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10-12-2012, 12:07 AM - 1 Like   #106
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QuoteOriginally posted by monochrome Quote
This year, recognizing their photojournalists couldn't expose proper images, they got the K1000's out of the closet, cleaned the darkrooms and started teaching basic photography again.
My son's girlfriend goes to a photography art school. They did analog only for one year before using digital equipment at all. I think she loved it. She used an OM-1 and also owns an ME with the original 40mm pancake. There's a lot of passion for old manual photo equipment among young people today. One of the first things my youngest (14 year old son) wanted to do when he was allowed to use my old K10d as his own, was to visit a vintage camera store and buy an old manual focus lens.

10-12-2012, 12:24 AM   #107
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QuoteOriginally posted by gazonk Quote
My son's girlfriend goes to a photography art school. They did analog only for one year before using digital equipment at all. I think she loved it. She used an OM-1 and also owns an ME with the original 40mm pancake. There's a lot of passion for old manual photo equipment among young people today. One of the first things my youngest (14 year old son) wanted to do when he was allowed to use my old K10d as his own, was to visit a vintage camera store and buy an old manual focus lens.
I'm not old enough to have participated in the "film-age". And I love manual focus lenses. I hate film though. I own a 645 with two lenses. I was interested in the format, but obviously I'll never be able to afford a digital version. The process of developing film, getting prints and scanning them in just feels awful.

What gets me is the lack of modern manual focus Pentax lenses. Why not have some high quality glass, that's affordable and will last forever because of the lacking AF?
10-12-2012, 12:42 AM   #108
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QuoteOriginally posted by Clavius Quote
What gets me is the lack of modern manual focus Pentax lenses. Why not have some high quality glass, that's affordable and will last forever because of the lacking AF?
Nothing lasts forever, I have two old manual focus lenses which are basically unusable after 30 years of use (and probably not worth the cost of a repair). They're not from Pentax, though. But I have two copies of M-50/1.7, and one of them is pretty "loose" in the focusing mechanism.

Pentax screw drive AF lenses will last long, won't they? Especially the best built metal ones, like the FA limiteds. That's the beauty of screw drive, IMHO - built in AF motors are bound to fail some day, even if they're less crappy than the DA* SDM ones.
10-12-2012, 01:28 AM   #109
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QuoteOriginally posted by gazonk Quote
Nothing lasts forever, I have two old manual focus lenses which are basically unusable after 30 years of use (and probably not worth the cost of a repair). They're not from Pentax, though. But I have two copies of M-50/1.7, and one of them is pretty "loose" in the focusing mechanism.

Pentax screw drive AF lenses will last long, won't they? Especially the best built metal ones, like the FA limiteds. That's the beauty of screw drive, IMHO - built in AF motors are bound to fail some day, even if they're less crappy than the DA* SDM ones.
I've bought, cleaned and repaid (and sold again) so many of those worn out "broken" old manual focus lenses that I'm absolutely sure they will last me a whole lifetime. And when they don't, I can repair them myself easily. With an FA, I don't have that option. I opened one up once and quickly closed it back up again. But yes, the do last long if nothing goes wrong.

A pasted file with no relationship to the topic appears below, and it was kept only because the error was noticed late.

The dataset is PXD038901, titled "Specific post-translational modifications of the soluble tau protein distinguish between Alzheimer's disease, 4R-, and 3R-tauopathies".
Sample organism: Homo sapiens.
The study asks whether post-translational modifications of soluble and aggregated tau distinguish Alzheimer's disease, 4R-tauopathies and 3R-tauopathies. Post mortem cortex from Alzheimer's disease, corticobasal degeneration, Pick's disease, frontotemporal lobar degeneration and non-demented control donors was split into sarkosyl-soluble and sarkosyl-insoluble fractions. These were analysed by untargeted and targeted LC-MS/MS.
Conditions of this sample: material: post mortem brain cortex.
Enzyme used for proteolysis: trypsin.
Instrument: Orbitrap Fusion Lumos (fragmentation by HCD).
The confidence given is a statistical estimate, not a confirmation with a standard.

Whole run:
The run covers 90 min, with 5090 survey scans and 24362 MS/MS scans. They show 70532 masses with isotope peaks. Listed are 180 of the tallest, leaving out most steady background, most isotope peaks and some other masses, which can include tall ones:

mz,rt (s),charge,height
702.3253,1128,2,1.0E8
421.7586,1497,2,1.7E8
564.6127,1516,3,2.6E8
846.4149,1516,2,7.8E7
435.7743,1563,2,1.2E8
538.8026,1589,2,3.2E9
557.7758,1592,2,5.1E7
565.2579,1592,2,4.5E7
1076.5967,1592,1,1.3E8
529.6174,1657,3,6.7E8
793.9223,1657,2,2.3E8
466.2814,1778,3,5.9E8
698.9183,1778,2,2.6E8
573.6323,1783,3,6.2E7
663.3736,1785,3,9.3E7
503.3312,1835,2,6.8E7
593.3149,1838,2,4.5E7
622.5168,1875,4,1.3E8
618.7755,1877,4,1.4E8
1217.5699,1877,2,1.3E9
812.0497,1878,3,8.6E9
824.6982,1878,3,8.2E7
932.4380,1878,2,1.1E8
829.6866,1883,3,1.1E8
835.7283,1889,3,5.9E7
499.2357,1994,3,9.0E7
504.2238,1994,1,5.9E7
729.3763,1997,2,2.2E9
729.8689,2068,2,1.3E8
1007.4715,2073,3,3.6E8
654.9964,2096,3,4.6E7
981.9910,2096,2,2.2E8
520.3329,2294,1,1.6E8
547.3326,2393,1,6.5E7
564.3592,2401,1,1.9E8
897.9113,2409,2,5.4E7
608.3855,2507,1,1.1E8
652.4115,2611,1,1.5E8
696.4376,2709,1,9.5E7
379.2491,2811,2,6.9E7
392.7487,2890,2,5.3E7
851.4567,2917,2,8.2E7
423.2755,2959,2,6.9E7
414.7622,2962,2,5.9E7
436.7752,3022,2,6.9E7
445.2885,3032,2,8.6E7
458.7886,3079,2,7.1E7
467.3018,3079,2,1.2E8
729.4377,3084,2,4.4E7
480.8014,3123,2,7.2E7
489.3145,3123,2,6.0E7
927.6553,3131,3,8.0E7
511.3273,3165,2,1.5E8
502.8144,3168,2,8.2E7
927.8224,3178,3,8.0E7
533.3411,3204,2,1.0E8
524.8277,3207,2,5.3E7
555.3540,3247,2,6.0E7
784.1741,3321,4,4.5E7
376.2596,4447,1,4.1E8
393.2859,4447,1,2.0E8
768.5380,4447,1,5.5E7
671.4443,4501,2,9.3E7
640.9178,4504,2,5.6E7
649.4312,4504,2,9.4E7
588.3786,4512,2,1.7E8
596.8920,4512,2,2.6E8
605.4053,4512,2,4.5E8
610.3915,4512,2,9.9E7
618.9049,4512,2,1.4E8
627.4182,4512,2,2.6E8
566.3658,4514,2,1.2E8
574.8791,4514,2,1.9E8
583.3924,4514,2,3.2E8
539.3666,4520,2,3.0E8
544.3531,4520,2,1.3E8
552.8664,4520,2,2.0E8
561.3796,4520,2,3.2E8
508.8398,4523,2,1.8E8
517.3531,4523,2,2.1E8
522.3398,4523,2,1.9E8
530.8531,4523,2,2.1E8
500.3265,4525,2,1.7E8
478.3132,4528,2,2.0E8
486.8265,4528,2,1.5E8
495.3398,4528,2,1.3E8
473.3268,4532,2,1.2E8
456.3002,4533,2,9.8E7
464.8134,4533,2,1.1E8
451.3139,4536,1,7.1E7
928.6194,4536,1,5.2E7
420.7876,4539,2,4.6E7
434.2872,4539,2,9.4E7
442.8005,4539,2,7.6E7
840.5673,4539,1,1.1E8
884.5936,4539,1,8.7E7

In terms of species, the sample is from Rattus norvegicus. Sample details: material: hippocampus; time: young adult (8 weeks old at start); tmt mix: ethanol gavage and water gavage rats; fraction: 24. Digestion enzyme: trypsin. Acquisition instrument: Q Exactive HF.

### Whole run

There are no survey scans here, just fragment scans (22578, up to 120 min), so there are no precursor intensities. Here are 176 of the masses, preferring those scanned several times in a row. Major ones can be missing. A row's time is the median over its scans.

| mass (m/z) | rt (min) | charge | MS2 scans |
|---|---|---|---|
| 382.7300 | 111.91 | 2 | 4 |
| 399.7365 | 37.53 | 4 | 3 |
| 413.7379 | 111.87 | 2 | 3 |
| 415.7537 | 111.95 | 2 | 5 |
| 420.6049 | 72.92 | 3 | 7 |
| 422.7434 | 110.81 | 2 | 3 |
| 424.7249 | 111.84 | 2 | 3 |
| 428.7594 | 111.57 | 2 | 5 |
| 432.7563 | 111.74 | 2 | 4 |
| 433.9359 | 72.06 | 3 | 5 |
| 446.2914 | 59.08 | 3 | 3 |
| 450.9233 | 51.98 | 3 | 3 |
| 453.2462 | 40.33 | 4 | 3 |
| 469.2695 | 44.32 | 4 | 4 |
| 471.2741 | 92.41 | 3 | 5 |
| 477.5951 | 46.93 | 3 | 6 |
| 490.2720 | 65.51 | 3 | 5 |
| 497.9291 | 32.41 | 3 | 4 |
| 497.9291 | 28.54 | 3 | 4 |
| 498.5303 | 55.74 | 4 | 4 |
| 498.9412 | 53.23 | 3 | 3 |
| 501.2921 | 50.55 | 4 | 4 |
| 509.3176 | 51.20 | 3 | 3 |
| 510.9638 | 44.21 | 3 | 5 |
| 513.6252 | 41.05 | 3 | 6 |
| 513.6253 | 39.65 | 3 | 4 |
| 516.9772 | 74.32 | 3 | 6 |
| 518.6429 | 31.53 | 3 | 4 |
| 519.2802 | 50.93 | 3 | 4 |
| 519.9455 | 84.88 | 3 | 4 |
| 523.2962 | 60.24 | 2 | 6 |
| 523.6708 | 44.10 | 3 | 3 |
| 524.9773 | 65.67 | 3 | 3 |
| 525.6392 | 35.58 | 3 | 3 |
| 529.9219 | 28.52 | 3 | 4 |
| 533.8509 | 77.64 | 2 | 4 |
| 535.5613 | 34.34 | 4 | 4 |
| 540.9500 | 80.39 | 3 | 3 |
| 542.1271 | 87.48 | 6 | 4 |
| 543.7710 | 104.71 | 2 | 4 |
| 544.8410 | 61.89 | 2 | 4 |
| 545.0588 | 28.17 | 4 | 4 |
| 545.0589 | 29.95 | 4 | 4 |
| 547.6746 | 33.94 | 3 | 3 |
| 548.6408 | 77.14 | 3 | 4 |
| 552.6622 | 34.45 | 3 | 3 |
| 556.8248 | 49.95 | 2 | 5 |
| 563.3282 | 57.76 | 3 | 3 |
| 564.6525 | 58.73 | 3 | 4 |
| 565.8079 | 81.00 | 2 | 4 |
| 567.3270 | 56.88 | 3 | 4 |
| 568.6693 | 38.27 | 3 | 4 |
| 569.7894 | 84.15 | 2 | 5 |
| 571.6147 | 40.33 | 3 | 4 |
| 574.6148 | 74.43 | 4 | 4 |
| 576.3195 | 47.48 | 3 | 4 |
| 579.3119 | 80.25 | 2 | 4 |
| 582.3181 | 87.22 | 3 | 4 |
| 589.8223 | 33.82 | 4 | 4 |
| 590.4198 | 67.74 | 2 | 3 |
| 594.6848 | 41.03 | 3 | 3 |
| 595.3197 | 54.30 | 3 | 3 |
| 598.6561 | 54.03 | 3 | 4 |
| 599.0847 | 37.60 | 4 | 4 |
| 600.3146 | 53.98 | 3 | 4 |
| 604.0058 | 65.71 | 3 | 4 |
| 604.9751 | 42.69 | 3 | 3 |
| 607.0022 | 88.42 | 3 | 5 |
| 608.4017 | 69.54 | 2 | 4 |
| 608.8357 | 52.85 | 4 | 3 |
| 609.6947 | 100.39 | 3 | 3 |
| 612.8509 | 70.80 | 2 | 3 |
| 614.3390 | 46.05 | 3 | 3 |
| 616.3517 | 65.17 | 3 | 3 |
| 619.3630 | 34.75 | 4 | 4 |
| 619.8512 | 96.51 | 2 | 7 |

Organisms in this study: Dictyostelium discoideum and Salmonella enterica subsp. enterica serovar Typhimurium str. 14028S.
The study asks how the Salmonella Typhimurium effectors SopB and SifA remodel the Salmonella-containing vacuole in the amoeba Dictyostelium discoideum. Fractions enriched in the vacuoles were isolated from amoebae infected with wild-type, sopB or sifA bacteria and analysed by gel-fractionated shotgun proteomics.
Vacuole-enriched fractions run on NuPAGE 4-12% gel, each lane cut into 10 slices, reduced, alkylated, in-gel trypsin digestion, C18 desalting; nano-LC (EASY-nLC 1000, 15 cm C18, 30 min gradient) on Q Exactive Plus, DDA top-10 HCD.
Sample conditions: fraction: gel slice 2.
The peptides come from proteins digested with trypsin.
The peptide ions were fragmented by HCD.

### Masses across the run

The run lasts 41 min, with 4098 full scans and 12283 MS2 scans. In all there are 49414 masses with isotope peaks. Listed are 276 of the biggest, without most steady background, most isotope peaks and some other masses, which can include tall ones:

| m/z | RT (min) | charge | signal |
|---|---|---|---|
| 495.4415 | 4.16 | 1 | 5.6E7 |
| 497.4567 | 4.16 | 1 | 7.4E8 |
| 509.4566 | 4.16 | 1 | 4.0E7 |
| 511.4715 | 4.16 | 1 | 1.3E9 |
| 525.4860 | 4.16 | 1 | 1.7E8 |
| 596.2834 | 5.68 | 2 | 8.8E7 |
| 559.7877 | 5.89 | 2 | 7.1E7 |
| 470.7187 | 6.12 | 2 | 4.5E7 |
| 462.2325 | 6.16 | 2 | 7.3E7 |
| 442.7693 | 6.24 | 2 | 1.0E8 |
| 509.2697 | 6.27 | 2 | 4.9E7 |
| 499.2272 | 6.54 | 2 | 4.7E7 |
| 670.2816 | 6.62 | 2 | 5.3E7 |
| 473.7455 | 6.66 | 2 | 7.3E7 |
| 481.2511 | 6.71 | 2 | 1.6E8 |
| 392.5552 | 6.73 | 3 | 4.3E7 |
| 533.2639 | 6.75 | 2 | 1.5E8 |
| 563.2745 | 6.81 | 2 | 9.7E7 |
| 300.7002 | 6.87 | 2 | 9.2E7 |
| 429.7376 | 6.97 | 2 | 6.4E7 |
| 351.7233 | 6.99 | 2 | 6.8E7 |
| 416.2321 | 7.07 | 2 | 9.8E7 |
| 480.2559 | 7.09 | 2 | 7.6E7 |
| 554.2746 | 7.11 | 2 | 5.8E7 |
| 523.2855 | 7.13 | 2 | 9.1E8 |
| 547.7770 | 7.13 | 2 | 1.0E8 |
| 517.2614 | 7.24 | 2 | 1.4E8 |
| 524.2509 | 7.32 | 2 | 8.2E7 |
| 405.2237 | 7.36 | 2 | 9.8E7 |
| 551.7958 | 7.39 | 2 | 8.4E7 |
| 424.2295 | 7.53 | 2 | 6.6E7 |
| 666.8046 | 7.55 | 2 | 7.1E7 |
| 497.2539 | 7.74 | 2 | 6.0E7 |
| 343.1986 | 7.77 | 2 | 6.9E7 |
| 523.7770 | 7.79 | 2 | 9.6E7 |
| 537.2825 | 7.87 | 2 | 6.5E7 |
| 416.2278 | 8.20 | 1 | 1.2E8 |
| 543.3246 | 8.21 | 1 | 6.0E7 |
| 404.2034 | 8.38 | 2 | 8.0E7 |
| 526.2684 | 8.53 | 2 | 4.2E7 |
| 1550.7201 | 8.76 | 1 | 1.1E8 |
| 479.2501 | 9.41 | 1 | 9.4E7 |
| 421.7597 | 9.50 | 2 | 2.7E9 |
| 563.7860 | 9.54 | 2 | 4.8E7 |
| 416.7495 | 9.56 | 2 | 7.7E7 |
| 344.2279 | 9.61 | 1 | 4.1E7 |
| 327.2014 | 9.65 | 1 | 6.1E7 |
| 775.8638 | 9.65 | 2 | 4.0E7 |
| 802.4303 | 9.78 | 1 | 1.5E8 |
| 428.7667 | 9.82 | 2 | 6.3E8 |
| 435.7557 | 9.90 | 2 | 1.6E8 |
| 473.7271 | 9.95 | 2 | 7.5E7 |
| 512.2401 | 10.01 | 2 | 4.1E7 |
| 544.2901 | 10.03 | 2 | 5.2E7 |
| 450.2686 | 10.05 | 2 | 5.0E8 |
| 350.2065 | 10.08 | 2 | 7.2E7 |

New versions of those old mechanical gems with modern coatings and WR would be so sweet. To be coupled with a tiny solid state camera, that has as little moving parts as possible, would be even sweeter.

10-12-2012, 02:27 AM   #110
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QuoteOriginally posted by Clavius Quote
I'm not old enough to have participated in the "film-age". And I love manual focus lenses. I hate film though. I own a 645 with two lenses. I was interested in the format, but obviously I'll never be able to afford a digital version. The process of developing film, getting prints and scanning them in just feels awful.
I grew up in the tail end of the film age...and I also prefer digital. For me it is just a lot more difficult with film to get a decent image. With film, you have to own a set of filters and they are as important as lenses.
I do love the look of slides on a light table
10-12-2012, 06:40 AM   #111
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I rarely hear younger people credit the skill of the person at the 'lab," who could often take a so-so exposure and draw it out to a decent print - or who could take a great exposure and dodge and burn it into an artwork.

The worst aspect of digital photography isn't the loss of film, chemicals and paper - it is the loss of the lab technician, who was replaced by Photoshop.
10-12-2012, 07:10 AM   #112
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QuoteOriginally posted by monochrome Quote
I rarely hear younger people credit the skill of the person at the 'lab," who could often take a so-so exposure and draw it out to a decent print - or who could take a great exposure and dodge and burn it into an artwork.

The worst aspect of digital photography isn't the loss of film, chemicals and paper - it is the loss of the lab technician, who was replaced by Photoshop.
Funny, the fact that we can now do that ourselves is a big advantage, imho. No more crossing fingers and hoping the lab-person has the same views about the end-results as you. And of course, why would that lab-guy give a rats *** about someone elses pictures? The quality of his work is only just good enough to prevent complaints and keep his salary comming in.